Nothing inside

Nothing inside

Nothing inside

Nothing inside

Nothing inside

Two pills


Do you do it?

Or pin your hope on that last, tiny doll.






Lucky seven

or seven ages

end to end


this tender night

give me a child  

until she is seven


tiny and exquisitely chiselled

and each one that follows

is fashioned around it precisely


the same apart from its greater

size and outward embellishment

as if with the finest

of brush strokes

Sunday’s Child

on Wednesday







she is lumber, shelved

she gazes out from paint-glazed eyes  

gathers herself for the cursory feather dusting.                                 


‘I am all hollow,’

her dark insides yowl.

‘Knock would you                  

knock on my temple block

random rhythmic blurts  

make me reel                                                                                     


drill will you

drill fine deep holes

in my ocarina head

blow blow you winter gale

fill me, balloon me, smithereen me

make me feel

very very

breathe me some euphony                                                                           

from these cinders’






she puts on her uniform

ornate and vividly patterned,

glossy, jaunty,

people meet her in the crowd

jovial, smiling

and have no clue






Once it was so vast inside it was stacked with possibilities.

Prospects. Options.

Rocket Boots.



Val Whitlock is a writer, counsellor and musician. She has an MA in Creative Writing with Distinction from the University of Birmingham, where she is currently a PhD candidate with a university doctoral scholarship. Her research involves writing a hybrid book which blurs boundaries between poetry, prose, fragments, and other forms. She is also the co-author of five internationally bestselling children’s books on singing, published by Boosey & Hawkes. She gets excited about guitars, books, Stephen Sondheim, and books. She can often be spotted loitering with her greyhound Casper.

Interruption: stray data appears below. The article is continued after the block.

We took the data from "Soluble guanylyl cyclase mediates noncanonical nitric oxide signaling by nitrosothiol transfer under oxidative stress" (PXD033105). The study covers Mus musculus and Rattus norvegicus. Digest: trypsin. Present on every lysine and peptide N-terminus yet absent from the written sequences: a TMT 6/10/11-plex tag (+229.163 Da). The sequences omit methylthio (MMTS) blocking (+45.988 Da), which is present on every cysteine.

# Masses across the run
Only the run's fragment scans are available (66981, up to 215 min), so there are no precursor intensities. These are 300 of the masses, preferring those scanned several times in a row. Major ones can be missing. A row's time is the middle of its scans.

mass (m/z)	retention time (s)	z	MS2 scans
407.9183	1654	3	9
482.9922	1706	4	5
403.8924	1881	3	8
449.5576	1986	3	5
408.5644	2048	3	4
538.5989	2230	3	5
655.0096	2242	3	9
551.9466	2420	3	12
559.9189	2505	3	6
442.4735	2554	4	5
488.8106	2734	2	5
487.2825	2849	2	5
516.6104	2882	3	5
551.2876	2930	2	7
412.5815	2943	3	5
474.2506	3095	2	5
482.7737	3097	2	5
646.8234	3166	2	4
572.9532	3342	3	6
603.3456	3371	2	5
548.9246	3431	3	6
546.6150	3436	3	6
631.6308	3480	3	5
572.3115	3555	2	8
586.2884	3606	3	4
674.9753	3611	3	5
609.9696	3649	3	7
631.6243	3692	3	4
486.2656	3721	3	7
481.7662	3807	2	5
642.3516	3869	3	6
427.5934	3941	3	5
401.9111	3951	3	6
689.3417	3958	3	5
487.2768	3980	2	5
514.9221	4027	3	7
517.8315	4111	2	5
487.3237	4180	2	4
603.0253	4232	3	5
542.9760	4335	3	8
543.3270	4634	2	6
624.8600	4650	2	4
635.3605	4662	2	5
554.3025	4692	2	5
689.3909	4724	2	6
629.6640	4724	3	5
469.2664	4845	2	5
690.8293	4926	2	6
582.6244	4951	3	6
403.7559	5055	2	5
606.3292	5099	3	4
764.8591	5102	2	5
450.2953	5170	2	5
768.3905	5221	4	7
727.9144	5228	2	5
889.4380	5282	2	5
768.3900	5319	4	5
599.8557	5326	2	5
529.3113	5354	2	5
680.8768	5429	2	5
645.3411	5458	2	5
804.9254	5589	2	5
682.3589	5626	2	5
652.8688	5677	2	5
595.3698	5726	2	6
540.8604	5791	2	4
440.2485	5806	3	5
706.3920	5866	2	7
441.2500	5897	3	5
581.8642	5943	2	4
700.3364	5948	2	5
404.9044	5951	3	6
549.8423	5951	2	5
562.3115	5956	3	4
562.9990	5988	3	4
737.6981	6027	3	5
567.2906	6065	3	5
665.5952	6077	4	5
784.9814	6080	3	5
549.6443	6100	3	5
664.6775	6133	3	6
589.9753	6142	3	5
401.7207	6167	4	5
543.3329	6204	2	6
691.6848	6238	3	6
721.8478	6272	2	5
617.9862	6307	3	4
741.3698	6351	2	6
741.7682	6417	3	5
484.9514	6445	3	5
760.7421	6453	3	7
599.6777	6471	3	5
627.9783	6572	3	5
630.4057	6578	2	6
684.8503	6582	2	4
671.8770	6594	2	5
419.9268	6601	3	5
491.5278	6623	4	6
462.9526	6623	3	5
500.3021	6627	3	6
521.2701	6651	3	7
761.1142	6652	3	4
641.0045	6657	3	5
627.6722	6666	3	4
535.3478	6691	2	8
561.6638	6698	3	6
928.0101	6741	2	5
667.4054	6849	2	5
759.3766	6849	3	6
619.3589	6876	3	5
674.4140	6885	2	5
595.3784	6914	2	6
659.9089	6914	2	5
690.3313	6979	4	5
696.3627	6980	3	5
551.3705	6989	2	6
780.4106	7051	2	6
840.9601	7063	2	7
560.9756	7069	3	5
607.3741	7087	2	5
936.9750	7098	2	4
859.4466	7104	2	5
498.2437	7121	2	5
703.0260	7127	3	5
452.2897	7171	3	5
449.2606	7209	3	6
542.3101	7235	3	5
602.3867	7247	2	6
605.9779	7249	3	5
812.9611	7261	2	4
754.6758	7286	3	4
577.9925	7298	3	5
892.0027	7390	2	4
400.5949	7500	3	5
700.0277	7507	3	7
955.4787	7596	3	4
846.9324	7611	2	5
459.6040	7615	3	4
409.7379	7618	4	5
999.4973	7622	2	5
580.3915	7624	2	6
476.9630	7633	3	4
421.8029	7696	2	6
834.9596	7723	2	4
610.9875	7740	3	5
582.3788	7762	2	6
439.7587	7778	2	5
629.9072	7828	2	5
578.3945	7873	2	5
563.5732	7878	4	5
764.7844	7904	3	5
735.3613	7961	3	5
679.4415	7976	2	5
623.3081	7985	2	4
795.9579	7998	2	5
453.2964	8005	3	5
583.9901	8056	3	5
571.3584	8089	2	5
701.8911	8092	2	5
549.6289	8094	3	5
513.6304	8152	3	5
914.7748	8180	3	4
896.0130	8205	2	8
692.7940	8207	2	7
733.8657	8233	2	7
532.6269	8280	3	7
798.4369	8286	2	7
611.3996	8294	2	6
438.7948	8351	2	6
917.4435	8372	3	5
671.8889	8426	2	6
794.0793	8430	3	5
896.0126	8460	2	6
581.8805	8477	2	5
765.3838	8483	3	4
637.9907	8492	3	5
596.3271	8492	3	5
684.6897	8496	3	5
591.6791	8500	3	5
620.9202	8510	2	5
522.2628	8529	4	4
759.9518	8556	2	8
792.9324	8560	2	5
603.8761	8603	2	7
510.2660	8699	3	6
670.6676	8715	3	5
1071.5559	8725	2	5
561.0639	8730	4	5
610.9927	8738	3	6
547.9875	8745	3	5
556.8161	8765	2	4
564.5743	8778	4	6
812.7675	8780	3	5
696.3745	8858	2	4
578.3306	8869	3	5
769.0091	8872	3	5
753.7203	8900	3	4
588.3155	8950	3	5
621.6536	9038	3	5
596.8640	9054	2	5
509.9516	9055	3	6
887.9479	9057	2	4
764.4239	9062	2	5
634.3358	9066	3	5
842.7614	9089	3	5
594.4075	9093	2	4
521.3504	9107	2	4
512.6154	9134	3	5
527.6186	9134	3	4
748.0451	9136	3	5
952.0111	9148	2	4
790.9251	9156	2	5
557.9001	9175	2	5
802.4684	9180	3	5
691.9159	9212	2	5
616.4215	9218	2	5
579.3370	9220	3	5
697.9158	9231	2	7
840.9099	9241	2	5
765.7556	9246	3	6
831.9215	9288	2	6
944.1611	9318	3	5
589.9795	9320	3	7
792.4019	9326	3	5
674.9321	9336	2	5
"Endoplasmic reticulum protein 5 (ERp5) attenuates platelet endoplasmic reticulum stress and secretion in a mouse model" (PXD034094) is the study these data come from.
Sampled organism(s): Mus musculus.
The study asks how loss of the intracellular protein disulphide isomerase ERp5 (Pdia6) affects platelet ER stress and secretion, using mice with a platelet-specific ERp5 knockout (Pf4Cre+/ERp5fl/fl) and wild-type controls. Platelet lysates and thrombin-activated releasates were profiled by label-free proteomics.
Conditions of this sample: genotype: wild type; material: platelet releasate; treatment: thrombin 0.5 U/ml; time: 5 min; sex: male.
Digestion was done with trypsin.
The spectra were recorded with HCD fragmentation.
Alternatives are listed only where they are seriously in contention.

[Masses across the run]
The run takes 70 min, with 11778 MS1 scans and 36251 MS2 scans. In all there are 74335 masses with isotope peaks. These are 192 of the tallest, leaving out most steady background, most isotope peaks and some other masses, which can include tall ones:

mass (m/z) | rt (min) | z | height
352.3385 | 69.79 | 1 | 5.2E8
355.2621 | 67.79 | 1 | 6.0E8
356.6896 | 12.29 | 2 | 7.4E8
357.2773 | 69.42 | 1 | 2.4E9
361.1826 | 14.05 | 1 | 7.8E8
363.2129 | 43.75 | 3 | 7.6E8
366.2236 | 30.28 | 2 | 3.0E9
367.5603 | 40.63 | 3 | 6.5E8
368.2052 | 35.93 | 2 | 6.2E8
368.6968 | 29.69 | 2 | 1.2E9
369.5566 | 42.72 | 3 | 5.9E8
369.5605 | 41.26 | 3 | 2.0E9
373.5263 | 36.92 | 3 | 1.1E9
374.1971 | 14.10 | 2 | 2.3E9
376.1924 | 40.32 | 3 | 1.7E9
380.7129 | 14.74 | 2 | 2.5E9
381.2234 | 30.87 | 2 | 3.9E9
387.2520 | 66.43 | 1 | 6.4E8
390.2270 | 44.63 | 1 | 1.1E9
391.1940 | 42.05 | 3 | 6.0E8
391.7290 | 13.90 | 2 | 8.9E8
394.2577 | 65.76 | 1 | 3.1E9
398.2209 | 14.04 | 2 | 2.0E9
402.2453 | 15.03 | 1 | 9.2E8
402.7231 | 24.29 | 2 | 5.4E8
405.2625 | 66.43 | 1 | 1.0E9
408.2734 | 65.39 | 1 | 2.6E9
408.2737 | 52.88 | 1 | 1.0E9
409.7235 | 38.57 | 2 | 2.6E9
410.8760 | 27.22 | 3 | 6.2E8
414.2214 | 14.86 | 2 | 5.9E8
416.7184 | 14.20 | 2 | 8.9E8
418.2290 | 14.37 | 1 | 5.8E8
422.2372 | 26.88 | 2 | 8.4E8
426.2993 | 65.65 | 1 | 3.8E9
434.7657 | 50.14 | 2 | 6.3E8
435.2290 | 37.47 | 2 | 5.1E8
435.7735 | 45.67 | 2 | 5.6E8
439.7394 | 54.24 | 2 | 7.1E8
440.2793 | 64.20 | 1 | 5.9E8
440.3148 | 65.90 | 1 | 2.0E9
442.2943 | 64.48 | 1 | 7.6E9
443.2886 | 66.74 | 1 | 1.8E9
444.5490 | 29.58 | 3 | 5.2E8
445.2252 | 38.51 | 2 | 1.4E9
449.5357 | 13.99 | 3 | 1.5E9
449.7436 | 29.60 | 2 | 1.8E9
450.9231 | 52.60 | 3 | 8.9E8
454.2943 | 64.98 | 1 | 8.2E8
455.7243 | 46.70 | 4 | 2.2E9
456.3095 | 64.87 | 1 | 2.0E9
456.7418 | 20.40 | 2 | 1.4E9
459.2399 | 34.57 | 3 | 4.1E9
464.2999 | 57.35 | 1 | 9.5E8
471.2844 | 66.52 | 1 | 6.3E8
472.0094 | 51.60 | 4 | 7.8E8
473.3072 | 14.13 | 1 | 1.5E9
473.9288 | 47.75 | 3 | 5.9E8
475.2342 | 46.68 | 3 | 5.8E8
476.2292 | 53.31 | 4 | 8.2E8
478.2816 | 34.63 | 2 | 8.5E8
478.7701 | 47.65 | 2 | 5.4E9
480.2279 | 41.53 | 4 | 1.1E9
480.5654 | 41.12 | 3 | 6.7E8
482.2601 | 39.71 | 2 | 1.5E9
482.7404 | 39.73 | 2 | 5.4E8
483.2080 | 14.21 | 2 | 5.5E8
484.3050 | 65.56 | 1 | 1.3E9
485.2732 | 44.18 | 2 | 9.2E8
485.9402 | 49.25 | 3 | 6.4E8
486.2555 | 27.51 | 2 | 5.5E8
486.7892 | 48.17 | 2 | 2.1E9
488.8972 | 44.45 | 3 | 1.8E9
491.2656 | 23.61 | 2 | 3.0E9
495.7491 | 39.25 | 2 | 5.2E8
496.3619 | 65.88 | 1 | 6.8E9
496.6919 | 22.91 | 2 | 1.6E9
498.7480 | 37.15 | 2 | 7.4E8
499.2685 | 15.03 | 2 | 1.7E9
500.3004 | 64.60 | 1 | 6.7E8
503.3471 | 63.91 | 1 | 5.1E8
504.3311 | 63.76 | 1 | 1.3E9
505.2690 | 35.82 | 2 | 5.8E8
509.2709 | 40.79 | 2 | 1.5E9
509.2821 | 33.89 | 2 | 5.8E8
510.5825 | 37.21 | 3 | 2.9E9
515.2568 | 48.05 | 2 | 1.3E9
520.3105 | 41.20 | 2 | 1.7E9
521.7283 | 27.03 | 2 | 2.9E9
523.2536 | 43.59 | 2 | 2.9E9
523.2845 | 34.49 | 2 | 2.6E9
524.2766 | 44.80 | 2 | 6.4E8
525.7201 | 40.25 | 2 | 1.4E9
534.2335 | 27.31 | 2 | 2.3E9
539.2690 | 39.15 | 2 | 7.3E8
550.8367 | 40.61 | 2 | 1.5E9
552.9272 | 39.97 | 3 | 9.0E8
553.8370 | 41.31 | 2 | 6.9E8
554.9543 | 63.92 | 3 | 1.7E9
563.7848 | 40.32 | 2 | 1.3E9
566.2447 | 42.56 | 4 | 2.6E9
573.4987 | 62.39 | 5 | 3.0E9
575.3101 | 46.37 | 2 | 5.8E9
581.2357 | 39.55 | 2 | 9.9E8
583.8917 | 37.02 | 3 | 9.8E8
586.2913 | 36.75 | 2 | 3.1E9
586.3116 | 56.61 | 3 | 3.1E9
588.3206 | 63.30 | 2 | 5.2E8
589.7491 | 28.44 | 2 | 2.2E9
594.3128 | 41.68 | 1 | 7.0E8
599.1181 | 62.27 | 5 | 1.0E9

Lewis Buxton reading Boy in Various Poses


A Boy Runs 


                 out of his lungs like they are a coat held by a parent at a school gate. The world around him is closing, the shops pulling down shutters as he turns into a cemetery where his heels push the dead further into their graves. He feels his weight on the ankle that crumpled beneath him months ago. He didn’t listen to the physio or do the exercises she gave him. He hoped he would heal himself, that in deepening the wound he would make it more heroic, grow back into the bruised ligaments till his breathing is a spooked horse again. Spittle rattles from his cheeks, the bit between his teeth worn away by worrying, the whip of a hundred fathers keeping him going, going, going.



Boy in Various Poses


The boy is an orange, an apple, a banana, a portrait by one of the Dutch masters, his armpit, a water lily, his dick, the sunflowers. He tries not to move so his twitch won’t break someone’s line. His back is arched so he won’t look so fat, so the light won’t catch his acne scars. They asked him to keep his shoes on, black leather boots beneath a body scuffed by living. He can’t see the sketches but feels the paint slipping down the stretch-marked canvas like beads of sweat from his temple. He feels himself up on the easel, cross legged & naked, his spit turned to acrylic, his peach soft skin, arsehole pink & dark as the pip.



A Boy Does a Magic Trick


            appears in a black suit & striped collared shirt, a new tie & shows the crowd his empty palms. There are doves in his pockets and aces up his sleeves. A rabbit quivers inside the hat of his heart. Boys know sleight of hand so people are always looking somewhere else as their houses of cards fall apart: pick a card, any card this boy says, vanishing into his own head, folding his fingers together like iron rings failing to escape the box he has locked himself in, and being dumped into the Thames. He is gasping but is so magic that no one comes to help him.



Born in 1993, Lewis Buxton is a poet, performer and arts producer. In 2020 he won the Winchester Poetry Prize. His first collection Boy in Various Poses will be published by Nine Arches Press in 2021. He lives in Norfolk.

A WEEK IN A DAY by Anna Kirwin

A week in a day

by Anna Kirwin


Promise explodes from her gossamer wings as she crosses the threshold. Under the gaze of none but the cockroaches, clicking and clacking across the torn lino, she releases a commonplace flutter of ordinary plans for a future unconsidered. In this unsullied opportunity for such a hollow vessel, unblemished by thinking and weighty with confidence, she knows to stay light. Beyond our demands for beauty, little is asked and less performed. Her wings flutter unhindered, still transparent, still unreachable, and we gaze, transfixed by symmetrical hypnosis.